In a random drawing to decide a tie race in the Virginia’s 94th district, incumbent David Yancey (R) won.
The decision gives Republicans a 51 to 49 edge in the House of Delegates.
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Washington Post: “A Republican seat flipped Democratic in a wild recount Tuesday – with the Democrat winning by a single vote – creating a rare 50-50 tie between the parties in the House of Delegates and refashioning the political landscape in Richmond.”
Virginia Gov.-elect Ralph Northam (D) “has the weight of a Democratic landslide to throw around in the State Capitol, but he’s holding back,” the Washington Post reports.
“He could pluck a few Republicans out of the General Assembly — where the GOP is holding onto the majority by a thread — and give them jobs in his Cabinet to tilt the balance of power toward Democrats. He could try to ram through a broad expansion of Medicaid and other Democratic priorities.”
“But Northam says he is not looking to vanquish the other side.”
“A Democratic tidal wave on Election Day in Virginia three weeks ago has left chaos in its wake, with control of the House of Delegates still undecided and no end in sight to the dispute,” the AP reports.
“Lawsuits, threats and recriminations are flying as the state wrestles with the tricky question of what to do about the 147 voters in and around a crucial district who were given the wrong ballots.”
“With Virginia’s first openly transgender elected official preparing to take her seat in the House of Delegates, the Republican leader of that chamber says it is time to end a tradition of addressing lawmakers by formal male and female pronouns,” the Washington Post reports.
“Instead of the ‘gentleman’ or ‘gentlewoman’ from a given jurisdiction, lawmakers will all be referred to as “delegate” if Republicans maintain control of the chamber.”
“Conservative lawmakers hailed the change as a way to avoid what they said could be a potentially awkward situation. But one of the longest-serving House Democrats called the decision ‘shameful’ and said lawmakers ‘ought to be big enough to get over these hang-ups we have.'”
Roanoke Times: “Radford University and Virginia Tech turned over documents containing personal information, including names, addresses and cellphone numbers of about 40,000 current students, to progressive political group NextGen Virginia, which is working to boost voter turnout among college students in the Nov. 7 election.”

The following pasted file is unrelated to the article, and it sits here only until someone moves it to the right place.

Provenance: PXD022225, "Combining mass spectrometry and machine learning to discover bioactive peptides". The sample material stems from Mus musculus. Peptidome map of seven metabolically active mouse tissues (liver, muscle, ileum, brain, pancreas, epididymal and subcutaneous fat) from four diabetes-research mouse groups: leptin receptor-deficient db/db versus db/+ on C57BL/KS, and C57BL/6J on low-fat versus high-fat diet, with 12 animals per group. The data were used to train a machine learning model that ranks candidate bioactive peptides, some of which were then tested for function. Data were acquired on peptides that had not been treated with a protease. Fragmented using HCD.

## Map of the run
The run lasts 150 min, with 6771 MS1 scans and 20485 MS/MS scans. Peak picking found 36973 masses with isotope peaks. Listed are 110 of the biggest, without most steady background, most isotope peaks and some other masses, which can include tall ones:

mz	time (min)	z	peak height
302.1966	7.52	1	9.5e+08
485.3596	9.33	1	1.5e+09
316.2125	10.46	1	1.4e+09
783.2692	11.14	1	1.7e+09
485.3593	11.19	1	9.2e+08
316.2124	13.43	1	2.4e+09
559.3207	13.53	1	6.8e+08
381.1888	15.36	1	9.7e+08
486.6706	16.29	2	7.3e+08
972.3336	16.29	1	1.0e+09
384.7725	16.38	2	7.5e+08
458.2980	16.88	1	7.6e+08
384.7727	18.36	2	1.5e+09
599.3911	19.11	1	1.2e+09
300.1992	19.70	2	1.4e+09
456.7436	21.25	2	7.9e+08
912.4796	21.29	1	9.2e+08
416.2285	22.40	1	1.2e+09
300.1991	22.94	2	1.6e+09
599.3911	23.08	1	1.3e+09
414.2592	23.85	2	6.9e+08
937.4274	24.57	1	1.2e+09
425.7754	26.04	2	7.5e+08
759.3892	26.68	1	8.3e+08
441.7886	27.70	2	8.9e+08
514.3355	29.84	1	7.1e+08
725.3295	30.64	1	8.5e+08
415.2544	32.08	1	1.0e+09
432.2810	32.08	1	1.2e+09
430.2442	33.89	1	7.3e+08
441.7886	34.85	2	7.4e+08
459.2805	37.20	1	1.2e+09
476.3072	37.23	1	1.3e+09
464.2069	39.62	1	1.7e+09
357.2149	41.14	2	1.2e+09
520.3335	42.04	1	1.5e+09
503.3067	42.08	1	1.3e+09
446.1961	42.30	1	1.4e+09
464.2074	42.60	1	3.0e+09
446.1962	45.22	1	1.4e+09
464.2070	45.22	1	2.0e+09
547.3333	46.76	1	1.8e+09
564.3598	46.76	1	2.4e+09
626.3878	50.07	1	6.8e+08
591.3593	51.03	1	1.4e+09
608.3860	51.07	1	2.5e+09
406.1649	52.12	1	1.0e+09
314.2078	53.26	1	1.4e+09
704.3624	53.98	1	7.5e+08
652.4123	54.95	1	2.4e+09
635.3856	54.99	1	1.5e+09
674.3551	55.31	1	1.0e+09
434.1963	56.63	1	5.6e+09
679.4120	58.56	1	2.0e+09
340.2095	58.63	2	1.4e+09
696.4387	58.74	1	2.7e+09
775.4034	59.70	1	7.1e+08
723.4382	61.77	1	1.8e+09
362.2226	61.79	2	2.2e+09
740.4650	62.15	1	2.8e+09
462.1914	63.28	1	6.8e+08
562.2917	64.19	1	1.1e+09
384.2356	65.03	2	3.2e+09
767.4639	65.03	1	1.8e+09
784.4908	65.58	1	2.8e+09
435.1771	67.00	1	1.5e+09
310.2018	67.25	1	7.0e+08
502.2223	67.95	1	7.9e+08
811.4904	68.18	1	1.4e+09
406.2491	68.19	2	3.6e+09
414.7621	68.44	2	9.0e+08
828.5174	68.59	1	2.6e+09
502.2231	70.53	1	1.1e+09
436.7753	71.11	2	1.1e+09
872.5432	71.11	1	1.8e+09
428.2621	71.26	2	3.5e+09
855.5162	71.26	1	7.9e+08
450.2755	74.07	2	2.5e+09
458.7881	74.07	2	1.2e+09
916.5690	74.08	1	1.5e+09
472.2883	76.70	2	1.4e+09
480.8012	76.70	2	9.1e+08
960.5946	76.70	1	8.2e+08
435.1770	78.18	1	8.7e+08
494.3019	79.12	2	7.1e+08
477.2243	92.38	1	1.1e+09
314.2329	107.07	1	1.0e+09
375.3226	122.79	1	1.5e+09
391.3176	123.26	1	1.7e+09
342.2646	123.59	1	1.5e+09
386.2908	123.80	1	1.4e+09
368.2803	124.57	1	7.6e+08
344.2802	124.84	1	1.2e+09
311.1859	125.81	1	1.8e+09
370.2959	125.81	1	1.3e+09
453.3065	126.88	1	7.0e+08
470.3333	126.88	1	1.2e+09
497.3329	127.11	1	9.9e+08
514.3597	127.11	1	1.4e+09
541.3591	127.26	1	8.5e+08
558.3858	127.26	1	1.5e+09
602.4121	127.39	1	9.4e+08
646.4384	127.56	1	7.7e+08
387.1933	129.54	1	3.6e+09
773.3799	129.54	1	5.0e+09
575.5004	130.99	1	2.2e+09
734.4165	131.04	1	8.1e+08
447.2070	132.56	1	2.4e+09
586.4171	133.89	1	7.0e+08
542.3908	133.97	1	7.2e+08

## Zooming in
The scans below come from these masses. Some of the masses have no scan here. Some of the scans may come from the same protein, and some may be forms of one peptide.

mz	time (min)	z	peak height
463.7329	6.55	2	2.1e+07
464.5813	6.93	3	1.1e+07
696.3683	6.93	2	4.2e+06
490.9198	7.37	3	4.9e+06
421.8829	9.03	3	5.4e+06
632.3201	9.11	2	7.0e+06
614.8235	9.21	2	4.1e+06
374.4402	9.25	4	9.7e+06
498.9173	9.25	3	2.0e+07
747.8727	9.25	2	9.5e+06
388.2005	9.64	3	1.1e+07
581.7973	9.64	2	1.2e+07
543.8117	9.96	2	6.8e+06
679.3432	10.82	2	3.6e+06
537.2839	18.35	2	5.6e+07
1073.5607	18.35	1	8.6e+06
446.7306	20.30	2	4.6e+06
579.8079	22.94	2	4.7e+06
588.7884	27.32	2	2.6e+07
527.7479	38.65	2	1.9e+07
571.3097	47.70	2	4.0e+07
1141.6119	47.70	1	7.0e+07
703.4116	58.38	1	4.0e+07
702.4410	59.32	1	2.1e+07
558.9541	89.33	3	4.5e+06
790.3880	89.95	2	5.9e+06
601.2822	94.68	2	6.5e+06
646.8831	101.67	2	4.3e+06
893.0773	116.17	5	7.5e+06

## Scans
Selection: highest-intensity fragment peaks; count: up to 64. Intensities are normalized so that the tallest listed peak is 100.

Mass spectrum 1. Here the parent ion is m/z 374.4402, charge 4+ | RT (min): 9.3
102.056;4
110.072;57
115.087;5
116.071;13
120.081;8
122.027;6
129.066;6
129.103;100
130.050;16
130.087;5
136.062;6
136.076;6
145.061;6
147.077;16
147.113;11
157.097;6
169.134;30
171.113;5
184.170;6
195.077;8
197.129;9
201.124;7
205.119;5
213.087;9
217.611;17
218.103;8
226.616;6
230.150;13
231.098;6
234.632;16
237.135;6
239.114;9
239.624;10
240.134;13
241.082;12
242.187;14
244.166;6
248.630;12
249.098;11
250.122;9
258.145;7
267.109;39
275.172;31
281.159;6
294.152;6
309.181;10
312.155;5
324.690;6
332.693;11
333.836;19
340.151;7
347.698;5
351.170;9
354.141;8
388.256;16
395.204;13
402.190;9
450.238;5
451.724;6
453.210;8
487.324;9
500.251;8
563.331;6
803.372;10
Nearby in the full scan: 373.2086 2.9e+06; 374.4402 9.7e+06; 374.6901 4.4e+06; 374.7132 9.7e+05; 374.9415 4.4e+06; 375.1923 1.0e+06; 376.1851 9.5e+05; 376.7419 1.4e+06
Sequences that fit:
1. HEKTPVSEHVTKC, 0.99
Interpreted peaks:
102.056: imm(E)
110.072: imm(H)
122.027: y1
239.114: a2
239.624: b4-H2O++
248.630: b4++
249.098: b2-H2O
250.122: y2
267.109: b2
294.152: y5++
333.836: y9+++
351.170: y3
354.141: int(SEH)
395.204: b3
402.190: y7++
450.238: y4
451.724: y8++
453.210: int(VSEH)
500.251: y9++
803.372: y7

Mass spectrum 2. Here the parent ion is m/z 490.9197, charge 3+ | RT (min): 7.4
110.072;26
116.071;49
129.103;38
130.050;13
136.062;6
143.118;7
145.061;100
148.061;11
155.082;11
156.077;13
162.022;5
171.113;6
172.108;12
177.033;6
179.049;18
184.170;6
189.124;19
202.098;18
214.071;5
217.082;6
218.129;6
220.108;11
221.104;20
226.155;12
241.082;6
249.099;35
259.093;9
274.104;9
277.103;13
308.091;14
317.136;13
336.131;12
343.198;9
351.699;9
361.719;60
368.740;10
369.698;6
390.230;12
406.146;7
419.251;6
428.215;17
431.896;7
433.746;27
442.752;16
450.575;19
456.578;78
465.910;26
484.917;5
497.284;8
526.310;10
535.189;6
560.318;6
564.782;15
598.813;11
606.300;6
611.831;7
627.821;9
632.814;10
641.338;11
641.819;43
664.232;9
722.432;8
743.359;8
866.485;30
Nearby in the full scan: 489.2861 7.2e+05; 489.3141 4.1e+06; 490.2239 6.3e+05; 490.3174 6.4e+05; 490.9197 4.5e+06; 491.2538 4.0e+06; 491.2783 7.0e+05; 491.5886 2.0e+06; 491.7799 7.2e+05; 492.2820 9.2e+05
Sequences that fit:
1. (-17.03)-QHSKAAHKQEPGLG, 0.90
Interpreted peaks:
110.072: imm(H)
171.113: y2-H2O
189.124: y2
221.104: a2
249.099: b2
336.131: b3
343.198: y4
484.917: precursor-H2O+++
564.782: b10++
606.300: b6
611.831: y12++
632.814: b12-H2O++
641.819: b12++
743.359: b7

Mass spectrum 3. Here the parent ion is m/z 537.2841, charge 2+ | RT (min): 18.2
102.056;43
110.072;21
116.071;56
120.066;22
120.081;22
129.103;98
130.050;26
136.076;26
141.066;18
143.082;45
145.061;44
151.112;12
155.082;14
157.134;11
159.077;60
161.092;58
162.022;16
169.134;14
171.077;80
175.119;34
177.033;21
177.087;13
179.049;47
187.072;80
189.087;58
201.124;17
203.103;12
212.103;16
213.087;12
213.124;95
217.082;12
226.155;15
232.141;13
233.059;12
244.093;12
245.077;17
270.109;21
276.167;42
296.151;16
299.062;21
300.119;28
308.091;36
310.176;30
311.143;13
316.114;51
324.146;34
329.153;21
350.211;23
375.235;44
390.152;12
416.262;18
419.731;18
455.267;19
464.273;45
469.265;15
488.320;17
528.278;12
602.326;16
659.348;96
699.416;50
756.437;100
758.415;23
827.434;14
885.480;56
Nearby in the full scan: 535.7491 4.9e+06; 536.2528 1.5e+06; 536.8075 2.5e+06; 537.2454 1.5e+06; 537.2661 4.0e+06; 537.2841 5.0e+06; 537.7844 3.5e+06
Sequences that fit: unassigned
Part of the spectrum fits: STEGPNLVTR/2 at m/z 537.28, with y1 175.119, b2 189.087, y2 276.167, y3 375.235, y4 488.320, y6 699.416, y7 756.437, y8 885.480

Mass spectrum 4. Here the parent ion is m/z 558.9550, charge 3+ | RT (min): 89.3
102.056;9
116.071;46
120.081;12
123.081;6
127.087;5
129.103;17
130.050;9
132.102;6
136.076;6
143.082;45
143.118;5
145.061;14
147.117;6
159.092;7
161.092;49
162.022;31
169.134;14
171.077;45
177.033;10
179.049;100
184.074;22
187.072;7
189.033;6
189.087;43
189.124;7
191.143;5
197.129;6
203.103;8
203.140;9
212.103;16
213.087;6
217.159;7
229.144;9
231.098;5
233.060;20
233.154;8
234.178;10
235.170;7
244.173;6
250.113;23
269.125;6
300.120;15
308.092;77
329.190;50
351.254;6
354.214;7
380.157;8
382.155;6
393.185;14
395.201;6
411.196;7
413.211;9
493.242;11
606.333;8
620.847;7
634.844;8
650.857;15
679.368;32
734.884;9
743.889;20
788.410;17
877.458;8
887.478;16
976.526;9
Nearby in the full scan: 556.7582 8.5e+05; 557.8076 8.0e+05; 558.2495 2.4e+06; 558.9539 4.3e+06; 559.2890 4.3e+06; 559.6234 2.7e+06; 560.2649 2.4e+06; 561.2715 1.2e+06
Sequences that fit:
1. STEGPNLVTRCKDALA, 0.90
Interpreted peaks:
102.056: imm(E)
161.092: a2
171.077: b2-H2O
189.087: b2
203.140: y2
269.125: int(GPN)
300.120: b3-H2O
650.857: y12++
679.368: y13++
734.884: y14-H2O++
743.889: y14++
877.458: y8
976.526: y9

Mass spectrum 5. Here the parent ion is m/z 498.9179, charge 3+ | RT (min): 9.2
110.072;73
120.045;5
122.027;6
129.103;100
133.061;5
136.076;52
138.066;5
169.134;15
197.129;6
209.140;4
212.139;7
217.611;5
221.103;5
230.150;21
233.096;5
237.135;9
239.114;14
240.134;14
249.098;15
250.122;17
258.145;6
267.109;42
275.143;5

“NextGen Virginia requested the public information through Freedom of Information Act requests sent to every state-supported college and university in Virginia to obtain cellphone numbers of current students.”
A new MassINC poll in Virginia finds just 40% of Virginia voters agree that the white nationalist rally-goers were mostly to blame for the violence in Charlottesville, nearly identical to the 41% who pointed to both sides. Another 6% mostly blame the counter-protesters, bringing the total who assign at least equal blame to the counter-protesters up to 47%.
Richmond Times Dispatch: “Republicans hold a dominant 66-34 majority in the House, but Democrats hope the swell of anti-Trump activism in Virginia, the only Southern state Trump did not win, could lead to a 2017 wave in down-ticket House races as Virginians elect a governor, lieutenant governor and attorney general.”
“As of late last week, Democrats said they had candidates running in 43 of the 66 House districts that Republicans currently represent, more than double the 21 GOP districts Democrats contested in 2015. So far, Republicans have five challengers among the 34 Democratic-held districts.”
“Buoyed by a wave of progressive activism that began after the election of President Trump, Virginia Democrats plan to challenge 45 GOP incumbents in the deep-red House of Delegates this November, including 17 lawmakers whose districts voted for Democrat Hillary Clinton,” the Washington Post reports.
“In some districts, multiple candidates will compete in Democratic primaries for the chance to challenge a Republican incumbent. And at least one Democratic incumbent from Northern Virginia will face a primary challenge, from a local school board member who said Clinton’s defeat helped propel her to run.”
Virginia Del. Robert Marshall (R) “is asking the state legislature to declare pornography a public health hazard — a move he hopes will pave the way for limits of some sort,” the Washington Post reports.
The measure does not call for any sort of ban, only a broad recognition of “the need for education, prevention, research, and policy change at the community and societal level in order to address the pornography epidemic that is harming the people of the Commonwealth and the nation.”
Donald Trump’s campaign is “pulling out of Virginia,” a move that stunned staff in the battleground state, three sources with knowledge of the decision told NBC News.
“The decision came from Trump’s headquarters in New York and was announced on a conference call late Wednesday that left some Republican Party operatives in the state blindsided. Two staffers directly involved in the GOP’s efforts in Virginia confirmed the decision.”
Washington Post: “Donald Trump will spend more money this week in Virginia than anywhere else. Of the $3.5 million in advertising time he’s booked, $1.9 million will go into the commonwealth. More specifically, $1.4 million will be spent in the D.C. market.”
“This is notable because the Clinton campaign is so confident about its prospects that it has aired no ads on broadcast television in the state since Aug. 1. And the main pro-Clinton super PAC has canceled all of its reservations through the election.”
Key takeaway: “The consensus among the smartest Republican strategists is that the odds of Trump ultimately carrying Virginia are very low, unless the race breaks decisively his way nationally (which they do not believe will happen).”